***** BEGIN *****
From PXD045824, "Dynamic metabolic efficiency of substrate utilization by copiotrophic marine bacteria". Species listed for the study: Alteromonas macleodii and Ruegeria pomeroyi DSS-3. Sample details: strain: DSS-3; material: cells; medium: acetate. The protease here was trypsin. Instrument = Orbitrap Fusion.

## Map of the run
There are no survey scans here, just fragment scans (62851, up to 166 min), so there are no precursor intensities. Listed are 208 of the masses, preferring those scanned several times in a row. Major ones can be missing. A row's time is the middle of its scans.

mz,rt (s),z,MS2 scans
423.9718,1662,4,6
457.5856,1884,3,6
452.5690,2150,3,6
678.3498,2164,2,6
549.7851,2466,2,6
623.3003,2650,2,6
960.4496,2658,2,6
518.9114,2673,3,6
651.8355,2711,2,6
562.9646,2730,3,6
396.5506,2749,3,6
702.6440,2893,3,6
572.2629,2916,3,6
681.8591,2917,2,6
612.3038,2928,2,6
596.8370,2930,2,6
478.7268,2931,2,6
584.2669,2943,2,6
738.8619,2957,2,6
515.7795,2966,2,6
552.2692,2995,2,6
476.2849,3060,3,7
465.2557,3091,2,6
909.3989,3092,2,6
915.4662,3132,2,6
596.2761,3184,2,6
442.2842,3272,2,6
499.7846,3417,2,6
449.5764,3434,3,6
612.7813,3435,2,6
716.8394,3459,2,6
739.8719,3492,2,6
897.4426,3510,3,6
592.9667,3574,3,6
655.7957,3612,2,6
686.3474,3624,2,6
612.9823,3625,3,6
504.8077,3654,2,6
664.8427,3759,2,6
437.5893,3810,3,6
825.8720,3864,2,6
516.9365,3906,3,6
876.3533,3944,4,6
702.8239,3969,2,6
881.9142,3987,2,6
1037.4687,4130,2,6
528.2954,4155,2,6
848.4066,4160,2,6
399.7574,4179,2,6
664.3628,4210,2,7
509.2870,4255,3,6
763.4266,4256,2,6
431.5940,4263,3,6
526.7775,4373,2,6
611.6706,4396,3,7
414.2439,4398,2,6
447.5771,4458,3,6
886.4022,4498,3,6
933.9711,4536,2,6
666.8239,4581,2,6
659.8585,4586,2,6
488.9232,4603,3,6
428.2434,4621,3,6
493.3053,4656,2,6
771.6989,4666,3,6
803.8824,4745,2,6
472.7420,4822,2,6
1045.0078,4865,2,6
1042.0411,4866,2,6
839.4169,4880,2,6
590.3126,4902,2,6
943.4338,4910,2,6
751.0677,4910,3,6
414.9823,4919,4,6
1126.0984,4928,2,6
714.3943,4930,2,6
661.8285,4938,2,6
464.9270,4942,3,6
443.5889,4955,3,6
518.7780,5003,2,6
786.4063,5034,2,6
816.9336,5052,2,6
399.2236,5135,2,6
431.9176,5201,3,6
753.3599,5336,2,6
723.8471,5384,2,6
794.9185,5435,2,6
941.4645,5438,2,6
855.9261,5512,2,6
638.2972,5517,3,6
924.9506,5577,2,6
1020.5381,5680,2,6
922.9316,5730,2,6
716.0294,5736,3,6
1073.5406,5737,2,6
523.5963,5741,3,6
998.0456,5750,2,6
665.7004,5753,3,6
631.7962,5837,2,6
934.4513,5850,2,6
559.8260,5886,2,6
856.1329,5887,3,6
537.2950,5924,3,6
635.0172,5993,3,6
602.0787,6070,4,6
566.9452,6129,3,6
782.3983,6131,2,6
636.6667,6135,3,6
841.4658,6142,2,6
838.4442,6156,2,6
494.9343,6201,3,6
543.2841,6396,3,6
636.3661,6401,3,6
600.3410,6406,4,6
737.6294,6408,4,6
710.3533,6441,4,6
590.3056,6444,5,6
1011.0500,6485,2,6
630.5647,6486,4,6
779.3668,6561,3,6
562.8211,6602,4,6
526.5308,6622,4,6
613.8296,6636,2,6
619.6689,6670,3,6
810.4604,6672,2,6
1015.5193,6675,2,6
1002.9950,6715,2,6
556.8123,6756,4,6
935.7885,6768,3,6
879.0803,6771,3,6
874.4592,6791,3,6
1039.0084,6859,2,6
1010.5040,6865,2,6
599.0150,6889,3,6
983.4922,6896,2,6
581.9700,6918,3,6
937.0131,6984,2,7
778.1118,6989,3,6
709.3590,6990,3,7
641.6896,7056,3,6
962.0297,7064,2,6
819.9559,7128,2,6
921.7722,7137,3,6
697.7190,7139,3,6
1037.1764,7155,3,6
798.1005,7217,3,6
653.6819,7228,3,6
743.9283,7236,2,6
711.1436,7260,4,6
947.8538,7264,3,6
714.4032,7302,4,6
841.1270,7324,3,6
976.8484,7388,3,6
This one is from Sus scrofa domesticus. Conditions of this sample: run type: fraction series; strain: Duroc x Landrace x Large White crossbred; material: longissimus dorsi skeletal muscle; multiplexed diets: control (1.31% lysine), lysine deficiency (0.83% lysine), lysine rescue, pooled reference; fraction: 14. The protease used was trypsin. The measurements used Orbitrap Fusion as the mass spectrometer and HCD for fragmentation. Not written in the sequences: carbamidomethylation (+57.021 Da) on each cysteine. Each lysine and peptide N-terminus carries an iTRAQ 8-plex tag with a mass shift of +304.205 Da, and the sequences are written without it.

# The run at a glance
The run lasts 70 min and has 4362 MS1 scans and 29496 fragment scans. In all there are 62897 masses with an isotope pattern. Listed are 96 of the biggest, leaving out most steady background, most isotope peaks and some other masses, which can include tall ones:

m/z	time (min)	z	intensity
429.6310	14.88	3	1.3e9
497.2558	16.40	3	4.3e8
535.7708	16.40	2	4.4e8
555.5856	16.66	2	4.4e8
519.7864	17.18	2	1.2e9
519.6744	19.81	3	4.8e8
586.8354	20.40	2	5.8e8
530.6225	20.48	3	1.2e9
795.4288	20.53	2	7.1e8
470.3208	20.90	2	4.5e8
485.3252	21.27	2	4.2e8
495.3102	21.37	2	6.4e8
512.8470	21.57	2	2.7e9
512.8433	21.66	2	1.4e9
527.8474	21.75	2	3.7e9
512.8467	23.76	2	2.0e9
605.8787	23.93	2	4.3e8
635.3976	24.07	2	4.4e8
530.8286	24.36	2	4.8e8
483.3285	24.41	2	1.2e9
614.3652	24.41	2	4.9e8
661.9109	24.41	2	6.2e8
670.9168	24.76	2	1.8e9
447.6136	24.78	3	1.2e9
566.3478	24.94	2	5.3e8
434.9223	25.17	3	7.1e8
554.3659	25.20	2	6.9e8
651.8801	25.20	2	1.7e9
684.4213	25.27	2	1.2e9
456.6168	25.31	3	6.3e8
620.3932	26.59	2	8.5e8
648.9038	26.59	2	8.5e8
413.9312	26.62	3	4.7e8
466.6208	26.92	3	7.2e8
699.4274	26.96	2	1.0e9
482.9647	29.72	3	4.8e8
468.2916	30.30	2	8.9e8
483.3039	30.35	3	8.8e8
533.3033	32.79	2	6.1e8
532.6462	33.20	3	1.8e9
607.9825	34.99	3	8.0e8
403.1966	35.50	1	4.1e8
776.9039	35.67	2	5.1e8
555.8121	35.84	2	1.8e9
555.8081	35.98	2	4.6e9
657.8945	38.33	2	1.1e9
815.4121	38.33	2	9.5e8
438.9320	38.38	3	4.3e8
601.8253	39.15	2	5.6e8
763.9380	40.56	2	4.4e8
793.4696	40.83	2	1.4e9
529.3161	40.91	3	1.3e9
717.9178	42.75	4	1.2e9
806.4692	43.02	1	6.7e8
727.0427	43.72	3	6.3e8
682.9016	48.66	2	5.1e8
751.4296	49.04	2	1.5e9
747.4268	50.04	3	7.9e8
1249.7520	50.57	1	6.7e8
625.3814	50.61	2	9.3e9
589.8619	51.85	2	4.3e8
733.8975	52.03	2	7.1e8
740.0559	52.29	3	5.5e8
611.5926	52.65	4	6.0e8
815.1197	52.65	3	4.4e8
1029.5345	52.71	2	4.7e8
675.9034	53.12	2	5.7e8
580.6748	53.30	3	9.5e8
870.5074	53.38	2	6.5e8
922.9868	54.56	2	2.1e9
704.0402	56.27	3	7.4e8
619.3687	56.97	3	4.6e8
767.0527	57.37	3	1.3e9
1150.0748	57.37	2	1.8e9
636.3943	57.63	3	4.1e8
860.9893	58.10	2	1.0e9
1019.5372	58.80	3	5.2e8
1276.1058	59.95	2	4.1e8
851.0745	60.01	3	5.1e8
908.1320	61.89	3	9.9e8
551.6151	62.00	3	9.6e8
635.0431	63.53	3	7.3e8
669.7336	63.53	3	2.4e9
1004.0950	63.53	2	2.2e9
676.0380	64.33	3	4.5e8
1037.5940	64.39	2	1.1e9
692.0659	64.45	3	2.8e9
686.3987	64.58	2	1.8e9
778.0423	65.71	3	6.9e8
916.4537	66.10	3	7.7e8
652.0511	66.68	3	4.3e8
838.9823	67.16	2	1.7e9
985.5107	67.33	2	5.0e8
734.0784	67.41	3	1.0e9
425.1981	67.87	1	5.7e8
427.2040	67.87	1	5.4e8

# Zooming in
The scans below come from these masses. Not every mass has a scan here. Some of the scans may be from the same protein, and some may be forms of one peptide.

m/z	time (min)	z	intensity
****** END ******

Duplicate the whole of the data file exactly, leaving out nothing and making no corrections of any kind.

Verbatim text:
From PXD045824, "Dynamic metabolic efficiency of substrate utilization by copiotrophic marine bacteria". Species listed for the study: Alteromonas macleodii and Ruegeria pomeroyi DSS-3. Sample details: strain: DSS-3; material: cells; medium: acetate. The protease here was trypsin. Instrument = Orbitrap Fusion.

## Map of the run
There are no survey scans here, just fragment scans (62851, up to 166 min), so there are no precursor intensities. Listed are 208 of the masses, preferring those scanned several times in a row. Major ones can be missing. A row's time is the middle of its scans.

mz,rt (s),z,MS2 scans
423.9718,1662,4,6
457.5856,1884,3,6
452.5690,2150,3,6
678.3498,2164,2,6
549.7851,2466,2,6
623.3003,2650,2,6
960.4496,2658,2,6
518.9114,2673,3,6
651.8355,2711,2,6
562.9646,2730,3,6
396.5506,2749,3,6
702.6440,2893,3,6
572.2629,2916,3,6
681.8591,2917,2,6
612.3038,2928,2,6
596.8370,2930,2,6
478.7268,2931,2,6
584.2669,2943,2,6
738.8619,2957,2,6
515.7795,2966,2,6
552.2692,2995,2,6
476.2849,3060,3,7
465.2557,3091,2,6
909.3989,3092,2,6
915.4662,3132,2,6
596.2761,3184,2,6
442.2842,3272,2,6
499.7846,3417,2,6
449.5764,3434,3,6
612.7813,3435,2,6
716.8394,3459,2,6
739.8719,3492,2,6
897.4426,3510,3,6
592.9667,3574,3,6
655.7957,3612,2,6
686.3474,3624,2,6
612.9823,3625,3,6
504.8077,3654,2,6
664.8427,3759,2,6
437.5893,3810,3,6
825.8720,3864,2,6
516.9365,3906,3,6
876.3533,3944,4,6
702.8239,3969,2,6
881.9142,3987,2,6
1037.4687,4130,2,6
528.2954,4155,2,6
848.4066,4160,2,6
399.7574,4179,2,6
664.3628,4210,2,7
509.2870,4255,3,6
763.4266,4256,2,6
431.5940,4263,3,6
526.7775,4373,2,6
611.6706,4396,3,7
414.2439,4398,2,6
447.5771,4458,3,6
886.4022,4498,3,6
933.9711,4536,2,6
666.8239,4581,2,6
659.8585,4586,2,6
488.9232,4603,3,6
428.2434,4621,3,6
493.3053,4656,2,6
771.6989,4666,3,6
803.8824,4745,2,6
472.7420,4822,2,6
1045.0078,4865,2,6
1042.0411,4866,2,6
839.4169,4880,2,6
590.3126,4902,2,6
943.4338,4910,2,6
751.0677,4910,3,6
414.9823,4919,4,6
1126.0984,4928,2,6
714.3943,4930,2,6
661.8285,4938,2,6
464.9270,4942,3,6
443.5889,4955,3,6
518.7780,5003,2,6
786.4063,5034,2,6
816.9336,5052,2,6
399.2236,5135,2,6
431.9176,5201,3,6
753.3599,5336,2,6
723.8471,5384,2,6
794.9185,5435,2,6
941.4645,5438,2,6
855.9261,5512,2,6
638.2972,5517,3,6
924.9506,5577,2,6
1020.5381,5680,2,6
922.9316,5730,2,6
716.0294,5736,3,6
1073.5406,5737,2,6
523.5963,5741,3,6
998.0456,5750,2,6
665.7004,5753,3,6
631.7962,5837,2,6
934.4513,5850,2,6
559.8260,5886,2,6
856.1329,5887,3,6
537.2950,5924,3,6
635.0172,5993,3,6
602.0787,6070,4,6
566.9452,6129,3,6
782.3983,6131,2,6
636.6667,6135,3,6
841.4658,6142,2,6
838.4442,6156,2,6
494.9343,6201,3,6
543.2841,6396,3,6
636.3661,6401,3,6
600.3410,6406,4,6
737.6294,6408,4,6
710.3533,6441,4,6
590.3056,6444,5,6
1011.0500,6485,2,6
630.5647,6486,4,6
779.3668,6561,3,6
562.8211,6602,4,6
526.5308,6622,4,6
613.8296,6636,2,6
619.6689,6670,3,6
810.4604,6672,2,6
1015.5193,6675,2,6
1002.9950,6715,2,6
556.8123,6756,4,6
935.7885,6768,3,6
879.0803,6771,3,6
874.4592,6791,3,6
1039.0084,6859,2,6
1010.5040,6865,2,6
599.0150,6889,3,6
983.4922,6896,2,6
581.9700,6918,3,6
937.0131,6984,2,7
778.1118,6989,3,6
709.3590,6990,3,7
641.6896,7056,3,6
962.0297,7064,2,6
819.9559,7128,2,6
921.7722,7137,3,6
697.7190,7139,3,6
1037.1764,7155,3,6
798.1005,7217,3,6
653.6819,7228,3,6
743.9283,7236,2,6
711.1436,7260,4,6
947.8538,7264,3,6
714.4032,7302,4,6
841.1270,7324,3,6
976.8484,7388,3,6
This one is from Sus scrofa domesticus. Conditions of this sample: run type: fraction series; strain: Duroc x Landrace x Large White crossbred; material: longissimus dorsi skeletal muscle; multiplexed diets: control (1.31% lysine), lysine deficiency (0.83% lysine), lysine rescue, pooled reference; fraction: 14. The protease used was trypsin. The measurements used Orbitrap Fusion as the mass spectrometer and HCD for fragmentation. Not written in the sequences: carbamidomethylation (+57.021 Da) on each cysteine. Each lysine and peptide N-terminus carries an iTRAQ 8-plex tag with a mass shift of +304.205 Da, and the sequences are written without it.

# The run at a glance
The run lasts 70 min and has 4362 MS1 scans and 29496 fragment scans. In all there are 62897 masses with an isotope pattern. Listed are 96 of the biggest, leaving out most steady background, most isotope peaks and some other masses, which can include tall ones:

m/z	time (min)	z	intensity
429.6310	14.88	3	1.3e9
497.2558	16.40	3	4.3e8
535.7708	16.40	2	4.4e8
555.5856	16.66	2	4.4e8
519.7864	17.18	2	1.2e9
519.6744	19.81	3	4.8e8
586.8354	20.40	2	5.8e8
530.6225	20.48	3	1.2e9
795.4288	20.53	2	7.1e8
470.3208	20.90	2	4.5e8
485.3252	21.27	2	4.2e8
495.3102	21.37	2	6.4e8
512.8470	21.57	2	2.7e9
512.8433	21.66	2	1.4e9
527.8474	21.75	2	3.7e9
512.8467	23.76	2	2.0e9
605.8787	23.93	2	4.3e8
635.3976	24.07	2	4.4e8
530.8286	24.36	2	4.8e8
483.3285	24.41	2	1.2e9
614.3652	24.41	2	4.9e8
661.9109	24.41	2	6.2e8
670.9168	24.76	2	1.8e9
447.6136	24.78	3	1.2e9
566.3478	24.94	2	5.3e8
434.9223	25.17	3	7.1e8
554.3659	25.20	2	6.9e8
651.8801	25.20	2	1.7e9
684.4213	25.27	2	1.2e9
456.6168	25.31	3	6.3e8
620.3932	26.59	2	8.5e8
648.9038	26.59	2	8.5e8
413.9312	26.62	3	4.7e8
466.6208	26.92	3	7.2e8
699.4274	26.96	2	1.0e9
482.9647	29.72	3	4.8e8
468.2916	30.30	2	8.9e8
483.3039	30.35	3	8.8e8
533.3033	32.79	2	6.1e8
532.6462	33.20	3	1.8e9
607.9825	34.99	3	8.0e8
403.1966	35.50	1	4.1e8
776.9039	35.67	2	5.1e8
555.8121	35.84	2	1.8e9
555.8081	35.98	2	4.6e9
657.8945	38.33	2	1.1e9
815.4121	38.33	2	9.5e8
438.9320	38.38	3	4.3e8
601.8253	39.15	2	5.6e8
763.9380	40.56	2	4.4e8
793.4696	40.83	2	1.4e9
529.3161	40.91	3	1.3e9
717.9178	42.75	4	1.2e9
806.4692	43.02	1	6.7e8
727.0427	43.72	3	6.3e8
682.9016	48.66	2	5.1e8
751.4296	49.04	2	1.5e9
747.4268	50.04	3	7.9e8
1249.7520	50.57	1	6.7e8
625.3814	50.61	2	9.3e9
589.8619	51.85	2	4.3e8
733.8975	52.03	2	7.1e8
740.0559	52.29	3	5.5e8
611.5926	52.65	4	6.0e8
815.1197	52.65	3	4.4e8
1029.5345	52.71	2	4.7e8
675.9034	53.12	2	5.7e8
580.6748	53.30	3	9.5e8
870.5074	53.38	2	6.5e8
922.9868	54.56	2	2.1e9
704.0402	56.27	3	7.4e8
619.3687	56.97	3	4.6e8
767.0527	57.37	3	1.3e9
1150.0748	57.37	2	1.8e9
636.3943	57.63	3	4.1e8
860.9893	58.10	2	1.0e9
1019.5372	58.80	3	5.2e8
1276.1058	59.95	2	4.1e8
851.0745	60.01	3	5.1e8
908.1320	61.89	3	9.9e8
551.6151	62.00	3	9.6e8
635.0431	63.53	3	7.3e8
669.7336	63.53	3	2.4e9
1004.0950	63.53	2	2.2e9
676.0380	64.33	3	4.5e8
1037.5940	64.39	2	1.1e9
692.0659	64.45	3	2.8e9
686.3987	64.58	2	1.8e9
778.0423	65.71	3	6.9e8
916.4537	66.10	3	7.7e8
652.0511	66.68	3	4.3e8
838.9823	67.16	2	1.7e9
985.5107	67.33	2	5.0e8
734.0784	67.41	3	1.0e9
425.1981	67.87	1	5.7e8
427.2040	67.87	1	5.4e8

# Zooming in
The scans below come from these masses. Not every mass has a scan here. Some of the scans may be from the same protein, and some may be forms of one peptide.

m/z	time (min)	z	intensity